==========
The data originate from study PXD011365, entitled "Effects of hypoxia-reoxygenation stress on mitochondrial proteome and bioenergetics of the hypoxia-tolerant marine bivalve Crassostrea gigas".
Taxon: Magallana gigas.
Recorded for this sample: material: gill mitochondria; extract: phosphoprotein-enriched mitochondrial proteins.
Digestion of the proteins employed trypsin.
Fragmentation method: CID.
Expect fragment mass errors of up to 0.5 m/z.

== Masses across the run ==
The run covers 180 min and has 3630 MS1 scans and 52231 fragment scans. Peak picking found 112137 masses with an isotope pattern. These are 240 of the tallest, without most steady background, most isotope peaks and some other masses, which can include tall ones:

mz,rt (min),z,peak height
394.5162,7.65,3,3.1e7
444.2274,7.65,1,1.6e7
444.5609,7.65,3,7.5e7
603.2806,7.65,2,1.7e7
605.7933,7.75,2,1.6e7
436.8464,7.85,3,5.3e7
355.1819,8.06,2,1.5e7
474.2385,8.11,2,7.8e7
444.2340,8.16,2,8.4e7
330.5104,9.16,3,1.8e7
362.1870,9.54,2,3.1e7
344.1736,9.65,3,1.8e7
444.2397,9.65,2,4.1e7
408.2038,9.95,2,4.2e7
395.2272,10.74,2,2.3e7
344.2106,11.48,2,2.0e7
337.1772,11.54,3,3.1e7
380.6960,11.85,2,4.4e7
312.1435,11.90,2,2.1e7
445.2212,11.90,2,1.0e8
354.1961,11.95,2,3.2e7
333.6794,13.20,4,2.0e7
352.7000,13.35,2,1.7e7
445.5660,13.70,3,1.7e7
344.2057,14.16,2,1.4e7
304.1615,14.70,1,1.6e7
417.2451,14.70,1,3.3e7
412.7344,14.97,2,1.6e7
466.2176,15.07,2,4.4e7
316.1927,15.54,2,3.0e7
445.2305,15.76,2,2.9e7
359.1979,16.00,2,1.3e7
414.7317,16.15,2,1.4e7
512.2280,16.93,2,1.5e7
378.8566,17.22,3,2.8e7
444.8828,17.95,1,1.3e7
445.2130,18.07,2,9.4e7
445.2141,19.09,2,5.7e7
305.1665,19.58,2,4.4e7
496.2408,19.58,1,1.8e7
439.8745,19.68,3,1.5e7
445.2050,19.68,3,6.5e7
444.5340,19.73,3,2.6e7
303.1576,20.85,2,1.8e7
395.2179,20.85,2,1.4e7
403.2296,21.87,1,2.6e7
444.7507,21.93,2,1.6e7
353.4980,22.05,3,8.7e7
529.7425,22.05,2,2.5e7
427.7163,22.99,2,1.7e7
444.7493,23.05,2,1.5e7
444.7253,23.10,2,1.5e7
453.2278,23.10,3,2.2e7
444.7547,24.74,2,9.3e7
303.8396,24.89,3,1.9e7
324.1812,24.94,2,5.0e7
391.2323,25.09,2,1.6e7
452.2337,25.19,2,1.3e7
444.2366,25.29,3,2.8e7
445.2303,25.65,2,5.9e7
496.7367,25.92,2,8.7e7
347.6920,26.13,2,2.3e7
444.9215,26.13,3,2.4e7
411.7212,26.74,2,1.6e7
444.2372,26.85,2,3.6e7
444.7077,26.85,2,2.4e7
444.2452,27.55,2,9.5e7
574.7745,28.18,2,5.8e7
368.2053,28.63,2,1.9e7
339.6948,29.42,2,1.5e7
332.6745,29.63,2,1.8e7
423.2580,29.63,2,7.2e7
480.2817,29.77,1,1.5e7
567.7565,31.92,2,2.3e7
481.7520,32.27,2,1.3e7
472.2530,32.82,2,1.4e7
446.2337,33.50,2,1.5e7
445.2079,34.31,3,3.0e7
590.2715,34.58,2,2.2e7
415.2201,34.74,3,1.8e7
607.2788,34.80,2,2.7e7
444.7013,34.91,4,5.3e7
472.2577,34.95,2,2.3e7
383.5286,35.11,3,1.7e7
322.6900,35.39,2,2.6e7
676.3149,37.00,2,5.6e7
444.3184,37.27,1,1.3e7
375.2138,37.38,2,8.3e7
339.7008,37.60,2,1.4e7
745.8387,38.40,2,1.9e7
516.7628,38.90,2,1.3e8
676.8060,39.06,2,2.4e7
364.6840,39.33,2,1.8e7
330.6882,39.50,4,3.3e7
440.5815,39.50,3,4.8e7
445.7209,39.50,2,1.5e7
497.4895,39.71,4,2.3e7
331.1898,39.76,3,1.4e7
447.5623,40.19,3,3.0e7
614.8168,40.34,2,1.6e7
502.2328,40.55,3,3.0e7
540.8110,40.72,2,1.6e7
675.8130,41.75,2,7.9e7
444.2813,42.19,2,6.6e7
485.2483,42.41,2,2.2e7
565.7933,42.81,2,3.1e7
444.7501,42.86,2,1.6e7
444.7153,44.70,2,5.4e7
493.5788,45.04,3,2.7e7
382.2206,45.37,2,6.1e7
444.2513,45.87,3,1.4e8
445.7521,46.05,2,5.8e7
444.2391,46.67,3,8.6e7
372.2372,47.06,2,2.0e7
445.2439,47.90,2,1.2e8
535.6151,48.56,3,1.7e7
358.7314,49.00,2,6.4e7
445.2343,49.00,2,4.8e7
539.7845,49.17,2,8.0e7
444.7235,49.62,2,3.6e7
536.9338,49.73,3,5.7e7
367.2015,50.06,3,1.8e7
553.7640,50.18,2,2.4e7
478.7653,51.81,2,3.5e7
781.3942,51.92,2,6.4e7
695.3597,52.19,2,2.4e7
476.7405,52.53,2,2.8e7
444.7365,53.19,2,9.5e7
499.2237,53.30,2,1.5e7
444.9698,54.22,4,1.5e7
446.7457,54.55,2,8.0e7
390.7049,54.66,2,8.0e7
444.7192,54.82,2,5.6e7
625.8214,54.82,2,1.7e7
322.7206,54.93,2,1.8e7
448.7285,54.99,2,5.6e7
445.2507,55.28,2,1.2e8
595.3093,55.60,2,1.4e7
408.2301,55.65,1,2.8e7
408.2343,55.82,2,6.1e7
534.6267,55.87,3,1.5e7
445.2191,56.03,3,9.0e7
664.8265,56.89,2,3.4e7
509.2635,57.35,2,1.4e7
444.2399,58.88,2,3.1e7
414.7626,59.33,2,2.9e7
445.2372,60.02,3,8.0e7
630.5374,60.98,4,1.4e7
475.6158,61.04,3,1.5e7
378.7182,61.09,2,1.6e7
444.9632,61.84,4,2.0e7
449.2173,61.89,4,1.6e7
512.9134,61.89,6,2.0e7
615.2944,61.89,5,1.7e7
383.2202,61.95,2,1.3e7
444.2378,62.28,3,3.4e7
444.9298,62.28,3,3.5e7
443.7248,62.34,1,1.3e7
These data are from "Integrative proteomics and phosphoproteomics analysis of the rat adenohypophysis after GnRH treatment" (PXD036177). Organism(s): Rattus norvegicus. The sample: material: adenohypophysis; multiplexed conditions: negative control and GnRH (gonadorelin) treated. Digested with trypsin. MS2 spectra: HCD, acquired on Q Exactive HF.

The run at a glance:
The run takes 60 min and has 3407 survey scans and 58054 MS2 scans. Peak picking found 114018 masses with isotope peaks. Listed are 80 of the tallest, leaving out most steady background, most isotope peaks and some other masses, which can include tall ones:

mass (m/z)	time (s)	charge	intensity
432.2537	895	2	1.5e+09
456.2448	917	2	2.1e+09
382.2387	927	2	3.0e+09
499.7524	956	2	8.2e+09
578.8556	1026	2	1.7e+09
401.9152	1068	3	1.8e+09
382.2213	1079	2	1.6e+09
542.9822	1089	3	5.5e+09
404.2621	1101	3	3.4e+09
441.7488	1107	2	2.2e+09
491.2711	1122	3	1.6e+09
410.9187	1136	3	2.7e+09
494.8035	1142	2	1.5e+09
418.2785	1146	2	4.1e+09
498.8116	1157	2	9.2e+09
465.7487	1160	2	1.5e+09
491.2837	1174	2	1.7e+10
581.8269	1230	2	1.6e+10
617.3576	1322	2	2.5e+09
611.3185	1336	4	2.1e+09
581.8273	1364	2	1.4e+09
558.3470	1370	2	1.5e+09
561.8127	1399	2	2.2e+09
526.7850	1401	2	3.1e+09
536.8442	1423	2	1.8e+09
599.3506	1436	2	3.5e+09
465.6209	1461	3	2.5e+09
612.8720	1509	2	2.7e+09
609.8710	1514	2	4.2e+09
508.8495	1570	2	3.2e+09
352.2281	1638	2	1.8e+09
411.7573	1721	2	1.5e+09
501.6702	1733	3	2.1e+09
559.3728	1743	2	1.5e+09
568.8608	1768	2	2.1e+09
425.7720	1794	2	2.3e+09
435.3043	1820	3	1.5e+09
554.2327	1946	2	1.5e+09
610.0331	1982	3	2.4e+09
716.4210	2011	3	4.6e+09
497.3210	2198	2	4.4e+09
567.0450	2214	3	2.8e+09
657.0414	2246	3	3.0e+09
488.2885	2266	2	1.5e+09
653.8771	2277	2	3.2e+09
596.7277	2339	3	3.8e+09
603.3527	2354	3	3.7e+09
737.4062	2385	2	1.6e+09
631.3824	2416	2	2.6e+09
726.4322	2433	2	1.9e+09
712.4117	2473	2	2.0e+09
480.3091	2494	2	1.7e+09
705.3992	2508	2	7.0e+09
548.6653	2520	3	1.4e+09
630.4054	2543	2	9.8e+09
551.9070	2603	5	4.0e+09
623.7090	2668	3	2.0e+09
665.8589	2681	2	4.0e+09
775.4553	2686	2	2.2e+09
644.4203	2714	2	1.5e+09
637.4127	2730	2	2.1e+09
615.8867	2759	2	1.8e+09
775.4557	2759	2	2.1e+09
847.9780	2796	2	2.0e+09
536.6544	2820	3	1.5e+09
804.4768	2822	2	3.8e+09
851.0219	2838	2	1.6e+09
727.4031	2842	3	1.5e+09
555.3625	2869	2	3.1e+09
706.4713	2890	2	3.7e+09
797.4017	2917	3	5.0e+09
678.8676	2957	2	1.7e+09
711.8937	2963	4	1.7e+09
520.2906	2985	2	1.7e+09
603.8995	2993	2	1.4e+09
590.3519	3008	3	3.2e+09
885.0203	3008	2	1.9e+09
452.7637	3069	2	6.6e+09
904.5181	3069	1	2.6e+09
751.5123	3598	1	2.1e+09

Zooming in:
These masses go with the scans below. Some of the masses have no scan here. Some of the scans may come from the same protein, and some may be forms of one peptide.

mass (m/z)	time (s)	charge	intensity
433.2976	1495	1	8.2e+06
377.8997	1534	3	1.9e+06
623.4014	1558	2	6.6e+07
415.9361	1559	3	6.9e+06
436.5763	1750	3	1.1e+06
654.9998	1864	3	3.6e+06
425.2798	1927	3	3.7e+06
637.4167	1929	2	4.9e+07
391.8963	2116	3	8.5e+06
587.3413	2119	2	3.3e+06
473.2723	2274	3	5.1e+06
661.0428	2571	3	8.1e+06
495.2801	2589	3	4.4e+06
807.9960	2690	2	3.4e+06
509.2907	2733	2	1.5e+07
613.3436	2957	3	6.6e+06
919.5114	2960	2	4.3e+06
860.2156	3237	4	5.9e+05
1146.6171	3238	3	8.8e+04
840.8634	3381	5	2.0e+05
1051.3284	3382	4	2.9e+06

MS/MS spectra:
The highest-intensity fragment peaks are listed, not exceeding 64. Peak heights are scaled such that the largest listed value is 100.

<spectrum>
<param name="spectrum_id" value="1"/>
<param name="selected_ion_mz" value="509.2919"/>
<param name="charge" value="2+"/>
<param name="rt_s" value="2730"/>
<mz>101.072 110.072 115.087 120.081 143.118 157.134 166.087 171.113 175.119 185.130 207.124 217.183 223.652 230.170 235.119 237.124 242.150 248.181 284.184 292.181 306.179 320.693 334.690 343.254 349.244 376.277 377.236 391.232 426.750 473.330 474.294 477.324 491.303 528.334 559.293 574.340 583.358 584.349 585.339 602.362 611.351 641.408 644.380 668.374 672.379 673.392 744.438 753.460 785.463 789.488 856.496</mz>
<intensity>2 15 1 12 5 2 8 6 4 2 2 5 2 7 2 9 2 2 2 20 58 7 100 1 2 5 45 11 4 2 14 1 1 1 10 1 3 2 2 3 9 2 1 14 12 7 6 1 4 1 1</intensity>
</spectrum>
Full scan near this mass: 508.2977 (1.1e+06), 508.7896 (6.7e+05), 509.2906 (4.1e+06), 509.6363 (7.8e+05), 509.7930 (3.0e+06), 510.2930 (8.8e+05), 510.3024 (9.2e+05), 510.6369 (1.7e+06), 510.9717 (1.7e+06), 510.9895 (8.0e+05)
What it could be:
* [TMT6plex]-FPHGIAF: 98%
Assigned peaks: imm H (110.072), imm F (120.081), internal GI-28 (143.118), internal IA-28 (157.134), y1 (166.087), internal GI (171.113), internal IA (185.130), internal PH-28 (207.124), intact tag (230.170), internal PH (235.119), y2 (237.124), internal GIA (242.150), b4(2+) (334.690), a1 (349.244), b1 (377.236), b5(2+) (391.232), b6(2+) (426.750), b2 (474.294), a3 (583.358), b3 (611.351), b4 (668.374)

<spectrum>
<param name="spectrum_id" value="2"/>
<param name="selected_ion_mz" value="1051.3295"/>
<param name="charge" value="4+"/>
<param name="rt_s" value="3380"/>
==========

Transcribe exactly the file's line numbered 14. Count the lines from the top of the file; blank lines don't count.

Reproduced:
605.7933,7.75,2,1.6e7